Researching Energy Use in Hospitals
The Buildings Technology Program (BTP) is monitoring hospitals to help facility and energy managers identify ways to save energy. Hospital professionals find it challenging to identify "energy hogs" in their buildings because the industry lacks actual energy use data for mechanical systems and devices. Professionals have asked for real-world information to identify cost-effective energy saving opportunities. This research ultimately will help hospitals improve energy efficiency, freeing up funding to improve healthcare services.
BTP is developing profiles of energy end uses in three hospitals to help facility and energy managers identify energy saving opportunities. This includes monitoring large, hard-wired medical equipment such as CT scanners and MRI machines.
Energy Saving Guidance
BTP is monitoring three hospitals to collect data on the energy used by total reheat, fans, large hard-wired medical equipment, space lighting, pumps, heating, humidifiers, cooling, dehumidification, service water heating, and miscellaneous plug loads. When this effort is completed in January 2013, BTP will publish:
- Easy-to-interpret profiles of hospital energy end-use consumption—Hospital facility managers could see up to 20% energy savings in their buildings through upgrades and commissioning by combining this study's energy end-use profiles with a National Renewable Energy Laboratory (NREL) report on saving energy in large hospitals.
- Step-by-step instructions to monitor actual energy use—Examining end uses for a specific hospital is an accurate way to identify energy-wasting equipment. Hospital facility and energy managers will use these data to improve the development of energy baselines and pinpoint areas for improvement.
Members of the Hospital Energy Alliance representing more than 500 million square feet of hospital space–and facility managers throughout the industry will use these results to identify cost-effective energy saving opportunities.
The Hospital Energy Alliance (HEA) brings together leading hospitals and national associations to dramatically improve energy efficiency in healthcare facilities. Join HEA today.
This project will complement the University of Washington's hospital end use energy study and Lawrence Berkeley National Laboratory's (LBNL) hospital benchmarking study. LBNL is developing detailed guidance for collecting, processing, and analyzing energy end use data in hospitals. The goal is to use the data to calculate baseline metrics and normalize the metrics based on weather variations, hospital size, and hospital activity. The metrics for individual hospitals can then be compared to health system portfolios and peer facilities using the real-world data collected by NREL and the University of Washington as well as tools such as EnergyIQ.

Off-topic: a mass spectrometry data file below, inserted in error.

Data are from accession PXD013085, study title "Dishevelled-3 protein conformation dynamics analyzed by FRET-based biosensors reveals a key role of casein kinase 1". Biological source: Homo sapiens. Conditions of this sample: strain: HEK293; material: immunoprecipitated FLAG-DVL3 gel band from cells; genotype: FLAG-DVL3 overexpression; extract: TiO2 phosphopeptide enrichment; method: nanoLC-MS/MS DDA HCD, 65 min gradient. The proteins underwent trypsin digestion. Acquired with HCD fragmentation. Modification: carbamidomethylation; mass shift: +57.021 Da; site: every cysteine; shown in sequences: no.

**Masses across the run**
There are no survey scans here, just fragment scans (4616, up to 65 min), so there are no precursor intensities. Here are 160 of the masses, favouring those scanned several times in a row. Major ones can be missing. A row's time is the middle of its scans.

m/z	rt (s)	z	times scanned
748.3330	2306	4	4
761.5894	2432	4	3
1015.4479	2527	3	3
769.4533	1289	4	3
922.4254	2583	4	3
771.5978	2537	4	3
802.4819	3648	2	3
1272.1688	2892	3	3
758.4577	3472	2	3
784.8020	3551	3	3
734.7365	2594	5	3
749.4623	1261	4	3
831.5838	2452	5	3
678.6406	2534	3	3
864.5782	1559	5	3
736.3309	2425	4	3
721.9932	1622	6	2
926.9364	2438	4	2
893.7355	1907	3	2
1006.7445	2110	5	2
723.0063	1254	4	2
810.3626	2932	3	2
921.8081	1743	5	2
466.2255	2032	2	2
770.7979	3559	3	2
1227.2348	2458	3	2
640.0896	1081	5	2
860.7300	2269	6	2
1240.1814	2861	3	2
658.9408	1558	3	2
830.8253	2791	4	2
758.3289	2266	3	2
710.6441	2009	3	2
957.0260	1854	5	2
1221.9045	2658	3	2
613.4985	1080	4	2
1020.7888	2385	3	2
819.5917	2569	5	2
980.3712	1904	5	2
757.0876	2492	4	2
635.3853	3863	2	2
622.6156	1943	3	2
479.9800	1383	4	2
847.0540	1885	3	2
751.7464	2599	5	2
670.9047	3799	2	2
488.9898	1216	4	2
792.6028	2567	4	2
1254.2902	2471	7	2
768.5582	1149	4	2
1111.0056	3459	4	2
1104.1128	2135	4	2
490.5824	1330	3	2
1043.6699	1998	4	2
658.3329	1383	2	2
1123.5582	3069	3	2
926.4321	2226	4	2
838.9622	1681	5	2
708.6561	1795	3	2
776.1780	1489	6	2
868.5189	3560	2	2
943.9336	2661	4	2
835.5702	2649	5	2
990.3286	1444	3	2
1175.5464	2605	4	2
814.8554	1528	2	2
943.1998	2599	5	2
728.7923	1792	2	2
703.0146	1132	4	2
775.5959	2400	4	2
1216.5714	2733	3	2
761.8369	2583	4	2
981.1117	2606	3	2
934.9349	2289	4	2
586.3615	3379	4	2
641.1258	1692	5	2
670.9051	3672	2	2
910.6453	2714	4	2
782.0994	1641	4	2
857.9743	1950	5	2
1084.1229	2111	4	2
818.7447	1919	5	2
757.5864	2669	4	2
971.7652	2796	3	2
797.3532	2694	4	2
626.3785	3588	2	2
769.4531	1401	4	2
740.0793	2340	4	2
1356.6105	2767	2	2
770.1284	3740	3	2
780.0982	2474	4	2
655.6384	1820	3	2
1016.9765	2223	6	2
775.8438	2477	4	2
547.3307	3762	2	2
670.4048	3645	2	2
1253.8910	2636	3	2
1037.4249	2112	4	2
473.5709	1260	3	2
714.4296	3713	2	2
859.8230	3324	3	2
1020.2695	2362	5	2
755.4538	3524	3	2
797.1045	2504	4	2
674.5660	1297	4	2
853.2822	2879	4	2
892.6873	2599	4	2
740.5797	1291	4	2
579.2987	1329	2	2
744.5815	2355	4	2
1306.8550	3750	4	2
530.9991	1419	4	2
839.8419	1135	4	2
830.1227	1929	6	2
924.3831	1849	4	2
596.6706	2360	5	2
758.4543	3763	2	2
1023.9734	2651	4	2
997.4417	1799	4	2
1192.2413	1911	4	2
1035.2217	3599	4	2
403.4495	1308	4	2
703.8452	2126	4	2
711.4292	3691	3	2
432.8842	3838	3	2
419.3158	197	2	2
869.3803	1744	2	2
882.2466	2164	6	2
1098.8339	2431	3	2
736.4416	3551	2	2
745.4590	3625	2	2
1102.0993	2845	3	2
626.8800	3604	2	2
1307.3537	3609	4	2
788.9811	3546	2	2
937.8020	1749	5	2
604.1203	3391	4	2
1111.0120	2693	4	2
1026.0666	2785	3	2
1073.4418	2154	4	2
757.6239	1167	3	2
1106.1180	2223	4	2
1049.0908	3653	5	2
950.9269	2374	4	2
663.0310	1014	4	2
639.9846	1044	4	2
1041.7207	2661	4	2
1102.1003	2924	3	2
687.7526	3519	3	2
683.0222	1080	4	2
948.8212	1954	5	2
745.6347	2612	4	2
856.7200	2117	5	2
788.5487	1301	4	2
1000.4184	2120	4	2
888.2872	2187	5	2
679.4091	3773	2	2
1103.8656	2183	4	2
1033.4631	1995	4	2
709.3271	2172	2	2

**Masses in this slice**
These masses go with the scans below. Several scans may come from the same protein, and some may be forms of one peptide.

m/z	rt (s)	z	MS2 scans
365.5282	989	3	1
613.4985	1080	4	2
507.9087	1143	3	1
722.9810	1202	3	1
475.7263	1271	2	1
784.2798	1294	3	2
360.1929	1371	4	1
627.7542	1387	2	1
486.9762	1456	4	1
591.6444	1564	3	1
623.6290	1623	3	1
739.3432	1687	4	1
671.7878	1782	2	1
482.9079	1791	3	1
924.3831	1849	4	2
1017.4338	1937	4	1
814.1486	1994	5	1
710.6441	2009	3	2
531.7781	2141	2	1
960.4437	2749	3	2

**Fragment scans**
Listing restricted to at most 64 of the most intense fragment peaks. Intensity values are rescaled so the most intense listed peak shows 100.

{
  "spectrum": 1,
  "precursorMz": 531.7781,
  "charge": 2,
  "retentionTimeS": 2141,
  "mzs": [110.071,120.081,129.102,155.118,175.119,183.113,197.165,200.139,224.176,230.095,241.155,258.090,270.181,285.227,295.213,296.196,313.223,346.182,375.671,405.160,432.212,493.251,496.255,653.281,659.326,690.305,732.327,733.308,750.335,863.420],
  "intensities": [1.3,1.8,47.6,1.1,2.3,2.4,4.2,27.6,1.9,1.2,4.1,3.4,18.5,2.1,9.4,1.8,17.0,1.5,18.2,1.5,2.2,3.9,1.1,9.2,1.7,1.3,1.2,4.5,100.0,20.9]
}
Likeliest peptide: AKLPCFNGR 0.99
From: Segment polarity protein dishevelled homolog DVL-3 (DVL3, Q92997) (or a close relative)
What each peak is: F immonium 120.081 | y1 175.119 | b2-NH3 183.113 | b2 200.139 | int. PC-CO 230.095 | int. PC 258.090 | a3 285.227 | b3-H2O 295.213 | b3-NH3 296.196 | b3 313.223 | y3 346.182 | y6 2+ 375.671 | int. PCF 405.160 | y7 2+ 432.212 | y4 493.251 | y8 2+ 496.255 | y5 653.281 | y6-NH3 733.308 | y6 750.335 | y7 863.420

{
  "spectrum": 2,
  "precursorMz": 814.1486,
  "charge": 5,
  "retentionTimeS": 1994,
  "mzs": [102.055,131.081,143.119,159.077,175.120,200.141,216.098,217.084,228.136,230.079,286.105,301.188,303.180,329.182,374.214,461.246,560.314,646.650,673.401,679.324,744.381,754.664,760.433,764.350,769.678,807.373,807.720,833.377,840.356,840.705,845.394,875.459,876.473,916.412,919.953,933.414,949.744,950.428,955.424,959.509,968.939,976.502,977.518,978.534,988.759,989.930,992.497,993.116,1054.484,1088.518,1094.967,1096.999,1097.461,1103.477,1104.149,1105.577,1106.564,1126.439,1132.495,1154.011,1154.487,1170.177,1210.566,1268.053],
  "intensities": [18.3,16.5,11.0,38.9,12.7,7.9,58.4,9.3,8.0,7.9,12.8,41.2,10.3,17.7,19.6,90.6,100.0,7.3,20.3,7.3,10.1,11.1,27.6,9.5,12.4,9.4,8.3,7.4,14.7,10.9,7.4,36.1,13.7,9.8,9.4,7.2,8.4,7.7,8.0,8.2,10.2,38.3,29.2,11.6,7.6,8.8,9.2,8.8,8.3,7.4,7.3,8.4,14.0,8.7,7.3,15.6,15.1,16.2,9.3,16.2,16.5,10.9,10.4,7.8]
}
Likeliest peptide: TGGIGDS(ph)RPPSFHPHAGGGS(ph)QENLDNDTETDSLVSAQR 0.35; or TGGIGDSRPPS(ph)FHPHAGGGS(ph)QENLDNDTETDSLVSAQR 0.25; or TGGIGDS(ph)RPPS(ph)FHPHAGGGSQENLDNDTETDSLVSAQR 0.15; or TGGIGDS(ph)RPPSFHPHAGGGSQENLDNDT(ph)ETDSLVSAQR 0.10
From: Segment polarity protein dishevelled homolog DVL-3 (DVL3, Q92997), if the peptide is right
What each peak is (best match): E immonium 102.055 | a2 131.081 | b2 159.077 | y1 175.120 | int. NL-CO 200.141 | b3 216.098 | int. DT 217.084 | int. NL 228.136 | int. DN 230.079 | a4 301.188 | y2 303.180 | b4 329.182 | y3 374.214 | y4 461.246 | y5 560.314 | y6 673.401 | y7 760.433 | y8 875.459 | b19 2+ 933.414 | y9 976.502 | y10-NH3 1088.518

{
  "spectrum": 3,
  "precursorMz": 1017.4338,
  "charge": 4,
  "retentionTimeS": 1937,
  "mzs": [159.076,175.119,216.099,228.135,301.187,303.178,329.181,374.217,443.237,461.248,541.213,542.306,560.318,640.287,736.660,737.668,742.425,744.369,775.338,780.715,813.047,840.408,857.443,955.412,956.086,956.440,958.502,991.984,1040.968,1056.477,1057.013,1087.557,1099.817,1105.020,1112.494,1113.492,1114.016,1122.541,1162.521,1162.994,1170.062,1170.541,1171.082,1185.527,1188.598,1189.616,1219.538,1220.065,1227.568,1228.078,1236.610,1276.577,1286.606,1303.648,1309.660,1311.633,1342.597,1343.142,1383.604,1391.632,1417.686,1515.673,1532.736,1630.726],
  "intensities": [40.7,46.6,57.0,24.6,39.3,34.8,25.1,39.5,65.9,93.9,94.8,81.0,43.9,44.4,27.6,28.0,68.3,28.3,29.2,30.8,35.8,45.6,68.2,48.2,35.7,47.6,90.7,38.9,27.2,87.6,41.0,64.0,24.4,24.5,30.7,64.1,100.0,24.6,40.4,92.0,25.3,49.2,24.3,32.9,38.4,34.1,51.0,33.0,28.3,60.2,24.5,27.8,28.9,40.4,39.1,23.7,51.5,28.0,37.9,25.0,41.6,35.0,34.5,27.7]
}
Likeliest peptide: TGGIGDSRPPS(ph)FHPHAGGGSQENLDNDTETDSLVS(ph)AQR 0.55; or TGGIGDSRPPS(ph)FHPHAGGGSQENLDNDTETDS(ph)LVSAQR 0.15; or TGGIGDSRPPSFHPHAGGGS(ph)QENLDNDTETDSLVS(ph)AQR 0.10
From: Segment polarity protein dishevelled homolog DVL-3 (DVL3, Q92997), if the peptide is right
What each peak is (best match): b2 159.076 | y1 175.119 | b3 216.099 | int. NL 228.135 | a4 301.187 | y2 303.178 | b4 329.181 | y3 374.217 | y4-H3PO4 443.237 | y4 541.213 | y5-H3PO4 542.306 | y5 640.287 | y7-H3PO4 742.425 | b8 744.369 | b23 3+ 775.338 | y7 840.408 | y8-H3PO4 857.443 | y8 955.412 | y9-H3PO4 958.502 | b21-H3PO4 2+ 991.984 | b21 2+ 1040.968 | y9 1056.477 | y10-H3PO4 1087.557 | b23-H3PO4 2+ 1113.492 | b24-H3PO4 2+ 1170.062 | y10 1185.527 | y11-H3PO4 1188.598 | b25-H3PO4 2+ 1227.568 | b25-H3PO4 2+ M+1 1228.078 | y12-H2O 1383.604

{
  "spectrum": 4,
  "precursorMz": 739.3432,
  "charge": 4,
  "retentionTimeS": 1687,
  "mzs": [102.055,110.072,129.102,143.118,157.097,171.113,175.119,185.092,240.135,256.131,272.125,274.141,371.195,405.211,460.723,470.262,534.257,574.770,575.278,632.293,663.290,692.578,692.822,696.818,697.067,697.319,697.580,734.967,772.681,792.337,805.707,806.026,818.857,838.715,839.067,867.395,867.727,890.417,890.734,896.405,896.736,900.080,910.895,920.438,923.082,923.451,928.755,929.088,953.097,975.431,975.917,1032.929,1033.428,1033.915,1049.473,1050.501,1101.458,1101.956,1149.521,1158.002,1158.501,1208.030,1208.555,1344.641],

Project Partners: Partners HealthCare System Utilities & Engineering, Eaton Corporation, and BCM Controls
Learn more about the Gray Building.
Project Partners: Schneider Electric, Kroeschell Inc., Grumman/Butkus Associates, and Metropolitan Chicago Healthcare Council
Learn more about Advocate Condell Medical Center.
Syracuse, New York
Project Partners: SUNY Upstate Medical University and Siemens Building Technologies
Learn more about the East Wing.
Hospital Monitoring Projects
The U.S. Department of Energy committed $750,000 of American Recovery and Reinvestment Act funds to this project. NREL, the laboratory overseeing this research, competitively selected the following three hospitals to monitor for one year.
Advocate Condell Medical Center
Advocate Condell Medical Center (ACMC) is a 600,000-square foot, 283-bed multidisciplinary hospital. Serving the northern Chicago suburban area since 1928, it is the largest healthcare provider in Lake County. ACMC has more than 2,400 employees and provides services in fields such as obstetrics, emergency care, radiology, cardiology, neurosurgery, gastroenterology, oncology, and rehabilitation.
State University of New York, Upstate Medical University, East Wing/Concentrated Care Center
The East Wing, also known as the Concentrated Care Center, is a seven-story addition to the State University of New York (SUNY) Upstate Medical University Hospital. Opened in 1995, the building covers approximately 143,000 square feet and includes the Department of Emergency Medicine, a diagnostic imaging center with three CT scanners and two MRI scanners, an endoscopy department, and a pharmacy with preparatory laboratories. There are also 58 single-patient intensive care rooms that include 14 infectious isolation rooms and two protective environment rooms.
The Gray Building, Massachusetts General Hospital
The Gray Building is an inpatient facility on the Massachusetts General Hospital campus. It has 16 floors above ground, a basement, and a subbasement for a total floor area of 332,664 square feet. It was built in 1966, and has been renovated substantially over the years. The Gray Building includes exam rooms, treatment rooms, procedure rooms, operating rooms, patient rooms, a research laboratory, mechanical and electrical spaces, horizontal and vertical transportation spaces (corridors, elevators, and stairs), and office, storage, and common areas.
For more information, contact Michael Sheppy.